Farmers' Market Finds, Demystified

Photo by Dana Roos Last week, we took a new look at morels, and read as they were transformed from a scary, unknown ingredient to an easy, delicious dish. The alien-appearing mushrooms aren't the only unknowns at the farmers' market, however, and there's always more to learn. This weekend, take home one of these intimidating, in-season produce, and try your hand at something new. And if you're in the area, check out the ever-growing 125th Street Farmer's Market, opening today and will be open every Tuesday and Friday throughout the summer.

Figs: you might think of them as a winter fruit, but you’ll be able to find ripe, fresh figs as early as June. That said, figs don’t ripen after picking, so take your time while choosing them. Because the different varieties can have yellow, brown, red, purple, and black colors, it’s easier to identify the good ones by texture: a ripe fig has the feel of a ripe peach. (Soft, but not mushy.) Unfortunately, they don’t last longer than a day or two after being picked, so eat them fresh right away (in Prosciutto Wrapped Figs with Goat Cheese, perhaps?), or preserve them.

They’re on their way out now, but you can still find these beauties at the market. Fiddleheads, with their shocking looks and bitter taste were a mystery to me for a long time. The cute, little rounds come from young ferns, before the fronds unfurl. You can find them from a variety of different fern types that vary slightly in flavor, although they’re all bitter. The trick? Cooking them substantially. This is also important to avoid potential carcinogens in the bracken variety, and possible toxins among others. Roasting them takes care of both, but if not, it is also recommended that you boil them twice, changing the water in between.

The first time I saw dandelion greens at a farmers' market, I was shocked to learn that people were willing to pay for them—are they not one of the most common plants around? I’ve since been converted. Like fiddleheads, the greens are very bitter—blanching them helps—but their strong flavor can make them even more useful. Pair them with something that needs a bitter counterpoint to another sour, sweet, or bland flavor.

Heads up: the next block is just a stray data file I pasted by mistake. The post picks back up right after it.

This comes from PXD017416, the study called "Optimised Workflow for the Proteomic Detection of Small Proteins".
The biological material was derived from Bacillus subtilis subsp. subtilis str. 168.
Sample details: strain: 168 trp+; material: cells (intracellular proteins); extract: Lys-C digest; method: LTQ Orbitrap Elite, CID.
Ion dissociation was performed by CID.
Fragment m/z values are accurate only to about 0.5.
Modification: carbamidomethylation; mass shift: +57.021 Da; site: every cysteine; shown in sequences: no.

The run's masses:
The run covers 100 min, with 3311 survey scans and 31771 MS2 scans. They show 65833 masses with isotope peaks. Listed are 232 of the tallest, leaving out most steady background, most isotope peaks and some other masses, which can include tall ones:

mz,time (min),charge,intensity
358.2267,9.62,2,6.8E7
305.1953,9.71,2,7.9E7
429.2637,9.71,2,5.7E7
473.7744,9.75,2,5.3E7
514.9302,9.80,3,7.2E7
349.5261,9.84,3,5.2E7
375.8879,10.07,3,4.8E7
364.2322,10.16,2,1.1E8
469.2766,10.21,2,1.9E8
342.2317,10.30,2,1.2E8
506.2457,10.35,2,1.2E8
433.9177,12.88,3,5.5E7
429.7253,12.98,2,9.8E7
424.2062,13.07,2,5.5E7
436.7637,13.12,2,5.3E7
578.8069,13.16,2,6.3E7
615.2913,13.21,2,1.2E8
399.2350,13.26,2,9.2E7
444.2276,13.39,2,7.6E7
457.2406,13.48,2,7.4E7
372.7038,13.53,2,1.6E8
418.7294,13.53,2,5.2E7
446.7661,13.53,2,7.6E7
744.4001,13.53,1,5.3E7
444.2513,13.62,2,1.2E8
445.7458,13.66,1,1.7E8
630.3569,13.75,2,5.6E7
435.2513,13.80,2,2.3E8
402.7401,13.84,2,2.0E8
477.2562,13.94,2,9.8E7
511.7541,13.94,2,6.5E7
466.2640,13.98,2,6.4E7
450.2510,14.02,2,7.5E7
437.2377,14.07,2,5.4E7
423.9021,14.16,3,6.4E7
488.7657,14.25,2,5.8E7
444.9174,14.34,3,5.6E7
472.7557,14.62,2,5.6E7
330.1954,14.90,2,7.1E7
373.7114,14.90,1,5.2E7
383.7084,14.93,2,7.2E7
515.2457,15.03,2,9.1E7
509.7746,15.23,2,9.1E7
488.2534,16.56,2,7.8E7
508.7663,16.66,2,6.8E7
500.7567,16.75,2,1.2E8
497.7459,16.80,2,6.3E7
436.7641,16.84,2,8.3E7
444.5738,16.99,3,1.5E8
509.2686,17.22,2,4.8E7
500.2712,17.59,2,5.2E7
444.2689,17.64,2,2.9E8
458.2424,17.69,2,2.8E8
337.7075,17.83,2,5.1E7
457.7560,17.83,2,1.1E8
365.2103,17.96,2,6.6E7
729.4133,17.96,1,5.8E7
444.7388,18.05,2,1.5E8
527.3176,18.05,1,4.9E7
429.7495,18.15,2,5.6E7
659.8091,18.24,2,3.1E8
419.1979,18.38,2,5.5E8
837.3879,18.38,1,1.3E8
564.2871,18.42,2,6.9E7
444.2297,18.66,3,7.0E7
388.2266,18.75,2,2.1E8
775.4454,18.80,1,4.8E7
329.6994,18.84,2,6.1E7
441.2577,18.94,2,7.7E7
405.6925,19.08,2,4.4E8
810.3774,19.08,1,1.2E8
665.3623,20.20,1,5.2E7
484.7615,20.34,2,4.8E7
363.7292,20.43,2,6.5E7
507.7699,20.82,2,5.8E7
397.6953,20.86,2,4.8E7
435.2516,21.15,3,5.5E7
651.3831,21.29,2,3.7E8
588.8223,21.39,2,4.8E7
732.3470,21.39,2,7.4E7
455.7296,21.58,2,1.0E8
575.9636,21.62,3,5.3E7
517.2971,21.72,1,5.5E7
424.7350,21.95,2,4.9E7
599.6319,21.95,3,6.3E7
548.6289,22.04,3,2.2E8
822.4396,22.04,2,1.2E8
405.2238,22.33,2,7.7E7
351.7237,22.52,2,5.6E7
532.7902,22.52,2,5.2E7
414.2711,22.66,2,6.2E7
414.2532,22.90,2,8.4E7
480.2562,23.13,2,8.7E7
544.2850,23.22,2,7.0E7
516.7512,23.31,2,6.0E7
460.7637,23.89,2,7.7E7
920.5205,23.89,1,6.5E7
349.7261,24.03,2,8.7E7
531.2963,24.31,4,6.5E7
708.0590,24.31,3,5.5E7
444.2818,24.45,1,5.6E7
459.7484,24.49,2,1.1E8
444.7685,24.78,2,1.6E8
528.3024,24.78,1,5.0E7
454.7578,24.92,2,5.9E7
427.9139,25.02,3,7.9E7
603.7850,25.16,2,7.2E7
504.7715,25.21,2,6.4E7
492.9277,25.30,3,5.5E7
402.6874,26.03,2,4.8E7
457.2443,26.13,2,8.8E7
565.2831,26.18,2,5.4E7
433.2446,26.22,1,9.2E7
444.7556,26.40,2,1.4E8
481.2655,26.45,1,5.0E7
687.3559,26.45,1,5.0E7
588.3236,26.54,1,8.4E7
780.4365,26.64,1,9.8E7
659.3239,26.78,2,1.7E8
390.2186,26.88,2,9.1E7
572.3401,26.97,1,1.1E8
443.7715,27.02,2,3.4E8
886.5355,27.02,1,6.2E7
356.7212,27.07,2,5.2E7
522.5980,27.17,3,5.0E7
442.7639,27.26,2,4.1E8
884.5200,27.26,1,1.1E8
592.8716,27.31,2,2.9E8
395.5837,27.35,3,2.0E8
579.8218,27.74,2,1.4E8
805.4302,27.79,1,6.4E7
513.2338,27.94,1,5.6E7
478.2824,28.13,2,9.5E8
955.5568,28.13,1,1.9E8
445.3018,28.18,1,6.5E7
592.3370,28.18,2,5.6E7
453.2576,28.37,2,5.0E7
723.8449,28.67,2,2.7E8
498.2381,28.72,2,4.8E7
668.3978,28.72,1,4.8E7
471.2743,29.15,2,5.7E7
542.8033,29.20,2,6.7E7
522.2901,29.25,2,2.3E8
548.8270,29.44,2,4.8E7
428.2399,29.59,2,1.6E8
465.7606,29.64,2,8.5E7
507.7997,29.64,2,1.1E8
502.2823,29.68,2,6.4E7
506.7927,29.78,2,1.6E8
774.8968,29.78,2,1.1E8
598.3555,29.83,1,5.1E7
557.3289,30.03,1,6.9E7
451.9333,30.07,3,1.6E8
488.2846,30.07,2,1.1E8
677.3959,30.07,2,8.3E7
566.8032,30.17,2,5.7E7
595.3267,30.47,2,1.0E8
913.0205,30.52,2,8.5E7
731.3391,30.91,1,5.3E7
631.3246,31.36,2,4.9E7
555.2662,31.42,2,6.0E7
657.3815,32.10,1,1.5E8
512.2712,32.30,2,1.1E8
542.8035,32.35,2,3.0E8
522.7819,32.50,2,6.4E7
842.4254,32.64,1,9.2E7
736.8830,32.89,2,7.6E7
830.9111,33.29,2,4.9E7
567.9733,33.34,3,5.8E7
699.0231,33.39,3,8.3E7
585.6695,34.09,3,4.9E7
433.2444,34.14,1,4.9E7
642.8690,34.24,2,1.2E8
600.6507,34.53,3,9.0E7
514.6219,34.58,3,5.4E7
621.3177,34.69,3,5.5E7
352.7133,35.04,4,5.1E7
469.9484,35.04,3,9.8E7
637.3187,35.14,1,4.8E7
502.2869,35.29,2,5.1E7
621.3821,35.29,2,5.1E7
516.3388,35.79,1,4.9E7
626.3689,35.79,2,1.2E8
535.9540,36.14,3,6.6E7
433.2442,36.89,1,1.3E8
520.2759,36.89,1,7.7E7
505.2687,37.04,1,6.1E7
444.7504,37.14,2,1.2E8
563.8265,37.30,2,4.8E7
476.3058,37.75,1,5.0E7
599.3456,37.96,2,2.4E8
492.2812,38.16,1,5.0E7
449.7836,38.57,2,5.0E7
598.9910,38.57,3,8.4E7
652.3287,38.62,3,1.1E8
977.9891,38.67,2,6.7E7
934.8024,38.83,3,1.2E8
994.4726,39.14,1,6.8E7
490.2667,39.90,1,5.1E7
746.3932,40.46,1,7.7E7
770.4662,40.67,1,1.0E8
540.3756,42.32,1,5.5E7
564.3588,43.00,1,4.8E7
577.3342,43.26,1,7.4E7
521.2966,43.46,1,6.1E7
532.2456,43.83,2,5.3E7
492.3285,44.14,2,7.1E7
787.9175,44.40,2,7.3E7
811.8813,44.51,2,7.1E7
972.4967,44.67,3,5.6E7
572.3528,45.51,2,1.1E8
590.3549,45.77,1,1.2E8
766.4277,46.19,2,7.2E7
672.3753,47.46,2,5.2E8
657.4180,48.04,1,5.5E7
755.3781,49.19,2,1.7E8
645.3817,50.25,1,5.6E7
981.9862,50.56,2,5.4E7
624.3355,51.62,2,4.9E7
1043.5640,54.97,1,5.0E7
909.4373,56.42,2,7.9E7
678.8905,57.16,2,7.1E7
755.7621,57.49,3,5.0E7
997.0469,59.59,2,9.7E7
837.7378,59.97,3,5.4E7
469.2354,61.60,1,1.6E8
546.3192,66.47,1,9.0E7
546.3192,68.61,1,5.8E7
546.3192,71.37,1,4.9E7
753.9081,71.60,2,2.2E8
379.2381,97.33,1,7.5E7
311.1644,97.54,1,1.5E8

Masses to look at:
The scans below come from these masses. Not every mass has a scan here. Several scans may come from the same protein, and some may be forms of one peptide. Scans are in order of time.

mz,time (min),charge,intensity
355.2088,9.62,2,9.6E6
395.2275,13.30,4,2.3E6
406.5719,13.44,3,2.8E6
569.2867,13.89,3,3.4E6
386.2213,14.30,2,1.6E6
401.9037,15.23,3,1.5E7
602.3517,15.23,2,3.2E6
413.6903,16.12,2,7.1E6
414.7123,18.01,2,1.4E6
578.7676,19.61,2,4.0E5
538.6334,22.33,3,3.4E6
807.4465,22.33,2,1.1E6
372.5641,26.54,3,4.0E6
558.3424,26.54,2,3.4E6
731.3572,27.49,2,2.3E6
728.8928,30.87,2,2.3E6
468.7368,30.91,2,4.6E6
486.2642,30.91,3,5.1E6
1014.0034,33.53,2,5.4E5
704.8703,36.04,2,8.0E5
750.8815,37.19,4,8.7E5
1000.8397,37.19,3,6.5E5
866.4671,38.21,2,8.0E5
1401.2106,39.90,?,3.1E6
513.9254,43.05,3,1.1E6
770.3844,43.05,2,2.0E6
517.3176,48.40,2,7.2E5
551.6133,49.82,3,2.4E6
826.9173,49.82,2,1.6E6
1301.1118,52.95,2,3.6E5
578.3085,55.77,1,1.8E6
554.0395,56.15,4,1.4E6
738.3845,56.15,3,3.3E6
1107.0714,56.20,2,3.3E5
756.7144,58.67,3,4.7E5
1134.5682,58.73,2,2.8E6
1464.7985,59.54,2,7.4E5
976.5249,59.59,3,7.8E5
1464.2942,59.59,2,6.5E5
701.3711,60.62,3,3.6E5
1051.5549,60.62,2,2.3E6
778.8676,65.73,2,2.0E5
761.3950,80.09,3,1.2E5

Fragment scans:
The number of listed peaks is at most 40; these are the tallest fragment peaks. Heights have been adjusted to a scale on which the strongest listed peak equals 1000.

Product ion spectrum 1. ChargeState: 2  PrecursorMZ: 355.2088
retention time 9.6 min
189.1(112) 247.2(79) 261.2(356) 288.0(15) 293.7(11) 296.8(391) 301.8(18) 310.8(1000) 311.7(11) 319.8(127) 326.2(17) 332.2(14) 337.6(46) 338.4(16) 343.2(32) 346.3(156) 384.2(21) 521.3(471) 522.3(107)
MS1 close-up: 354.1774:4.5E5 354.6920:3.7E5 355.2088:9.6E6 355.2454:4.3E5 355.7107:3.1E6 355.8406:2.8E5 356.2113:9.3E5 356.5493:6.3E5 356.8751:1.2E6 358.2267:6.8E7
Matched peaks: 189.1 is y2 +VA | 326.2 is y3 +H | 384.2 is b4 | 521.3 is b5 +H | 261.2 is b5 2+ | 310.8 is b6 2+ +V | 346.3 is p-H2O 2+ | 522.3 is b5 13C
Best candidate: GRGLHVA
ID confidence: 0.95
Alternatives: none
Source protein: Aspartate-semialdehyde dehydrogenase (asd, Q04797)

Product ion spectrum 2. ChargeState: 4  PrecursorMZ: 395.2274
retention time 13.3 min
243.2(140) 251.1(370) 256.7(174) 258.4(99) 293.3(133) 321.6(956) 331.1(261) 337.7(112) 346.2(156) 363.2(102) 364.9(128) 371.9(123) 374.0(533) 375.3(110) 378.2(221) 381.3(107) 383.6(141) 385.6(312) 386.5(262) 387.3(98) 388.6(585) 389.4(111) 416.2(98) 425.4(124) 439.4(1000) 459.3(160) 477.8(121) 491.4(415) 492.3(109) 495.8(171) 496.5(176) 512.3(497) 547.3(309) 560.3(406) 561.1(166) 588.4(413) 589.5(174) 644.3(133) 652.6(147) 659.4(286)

kohlrabi, farmers market

Squash may seem simple, but their varieties are endless and often exotic. Among summer squash types are the standard yellow and zucchini, and the lesser known pattypan (flat, round, and pale green), tromboncino (long, bent, light green), crookneck (bumpy, bright yellow), cucuzza (long, thin, light green), and cousa (short, thick, light green) varieties.

Kohlrabi, the name of which means cabbage turnip in German, resembles a mix between the two. A spherical, light green base with large greens resembling the top of a turnip, this vegetable is strange but fun to try. Treat the greens as you would collards or chard. But the base? Peel away two thick, fibrous layers for the crisp flesh in the center.

Photo: Seeminglee

You can find plums in a rainbow of purples, yellows, oranges, even greens, and that’s only the color of the skin—the flesh can be entirely different. And, so can the flavor. The varieties are too plentiful to list—there may be as many as forty. It’s worth asking the farmer about the variety and flavor.

Perhaps they’re better known in their pre-cut size, but full, fresh carrots are a farmers' market staple. Look for the smaller, more slender ones – they’re sweeter and more tender than the biggest carrots. (If you find only the very large ones, take off an outer layer with a vegetable peeler for a notable improvement in flavor and texture.) What’s really special about farmers' market carrots is the colors you can find—look for purple, and then shave them lengthwise for a beautiful salad addition.

Photo by Steven Depolo

For more reasons to check out your local farmers' market:

Perfect Picnics Picks From Your Farmers' Market

Weekend Activity: Walking Around the Farmers' Market: Get Moving, Get Healthy

Ready To Eat: 5 Great Vegetarian Farmers' Market Snacks

Fiddleheads Are Almost Here! Learn About This Rare and Delicious Spring Ingredient

It's almost May, which for many foragers means fiddleheads are coming. These are tightly coiled green ferns that emerge for only a few weeks in spring. Vermont is fiddlehead heaven; foragers head out into the fields in search of the elusive vegetable, carefully distinguishing between edible and poisonous varieties. Filled with antioxidants and asparagus flavor, these ferns make a delicious addition to spring dishes.

You can usually find fiddleheads at farmers' markets. Let experts do the collecting, since there are carcinogenic look-alikes in the wild. Once you've got a basketful of ferns though, how do you cook them?

Remove any "silk" from the outside of the ferns-just peel off the brown, papery husk. Wash the ferns to clean off any residual dirt. Dry them and get your pan ready.

Some controversy exists about how long to cook fiddleheads. Health Canada recommends boiling the ferns for 15 minutes or steaming them for 10-12 minutes to avoid any chance of gastrointestinal distress. Fiddlehead devotees claim that the best way to prepare fiddlehead ferns is to saute them in a little butter or olive oil-this preserves their crunchy texture and delicate, nutty flavor. Butter, lemon, garlic, basil, and morel mushroom are classic accompaniments.

To hear more about a chef searching for fiddleheads, listen to this NPR story. For another taste of spring, check out this recipe for spring-inspired crostini.

Photo: ctd 2005 on flickr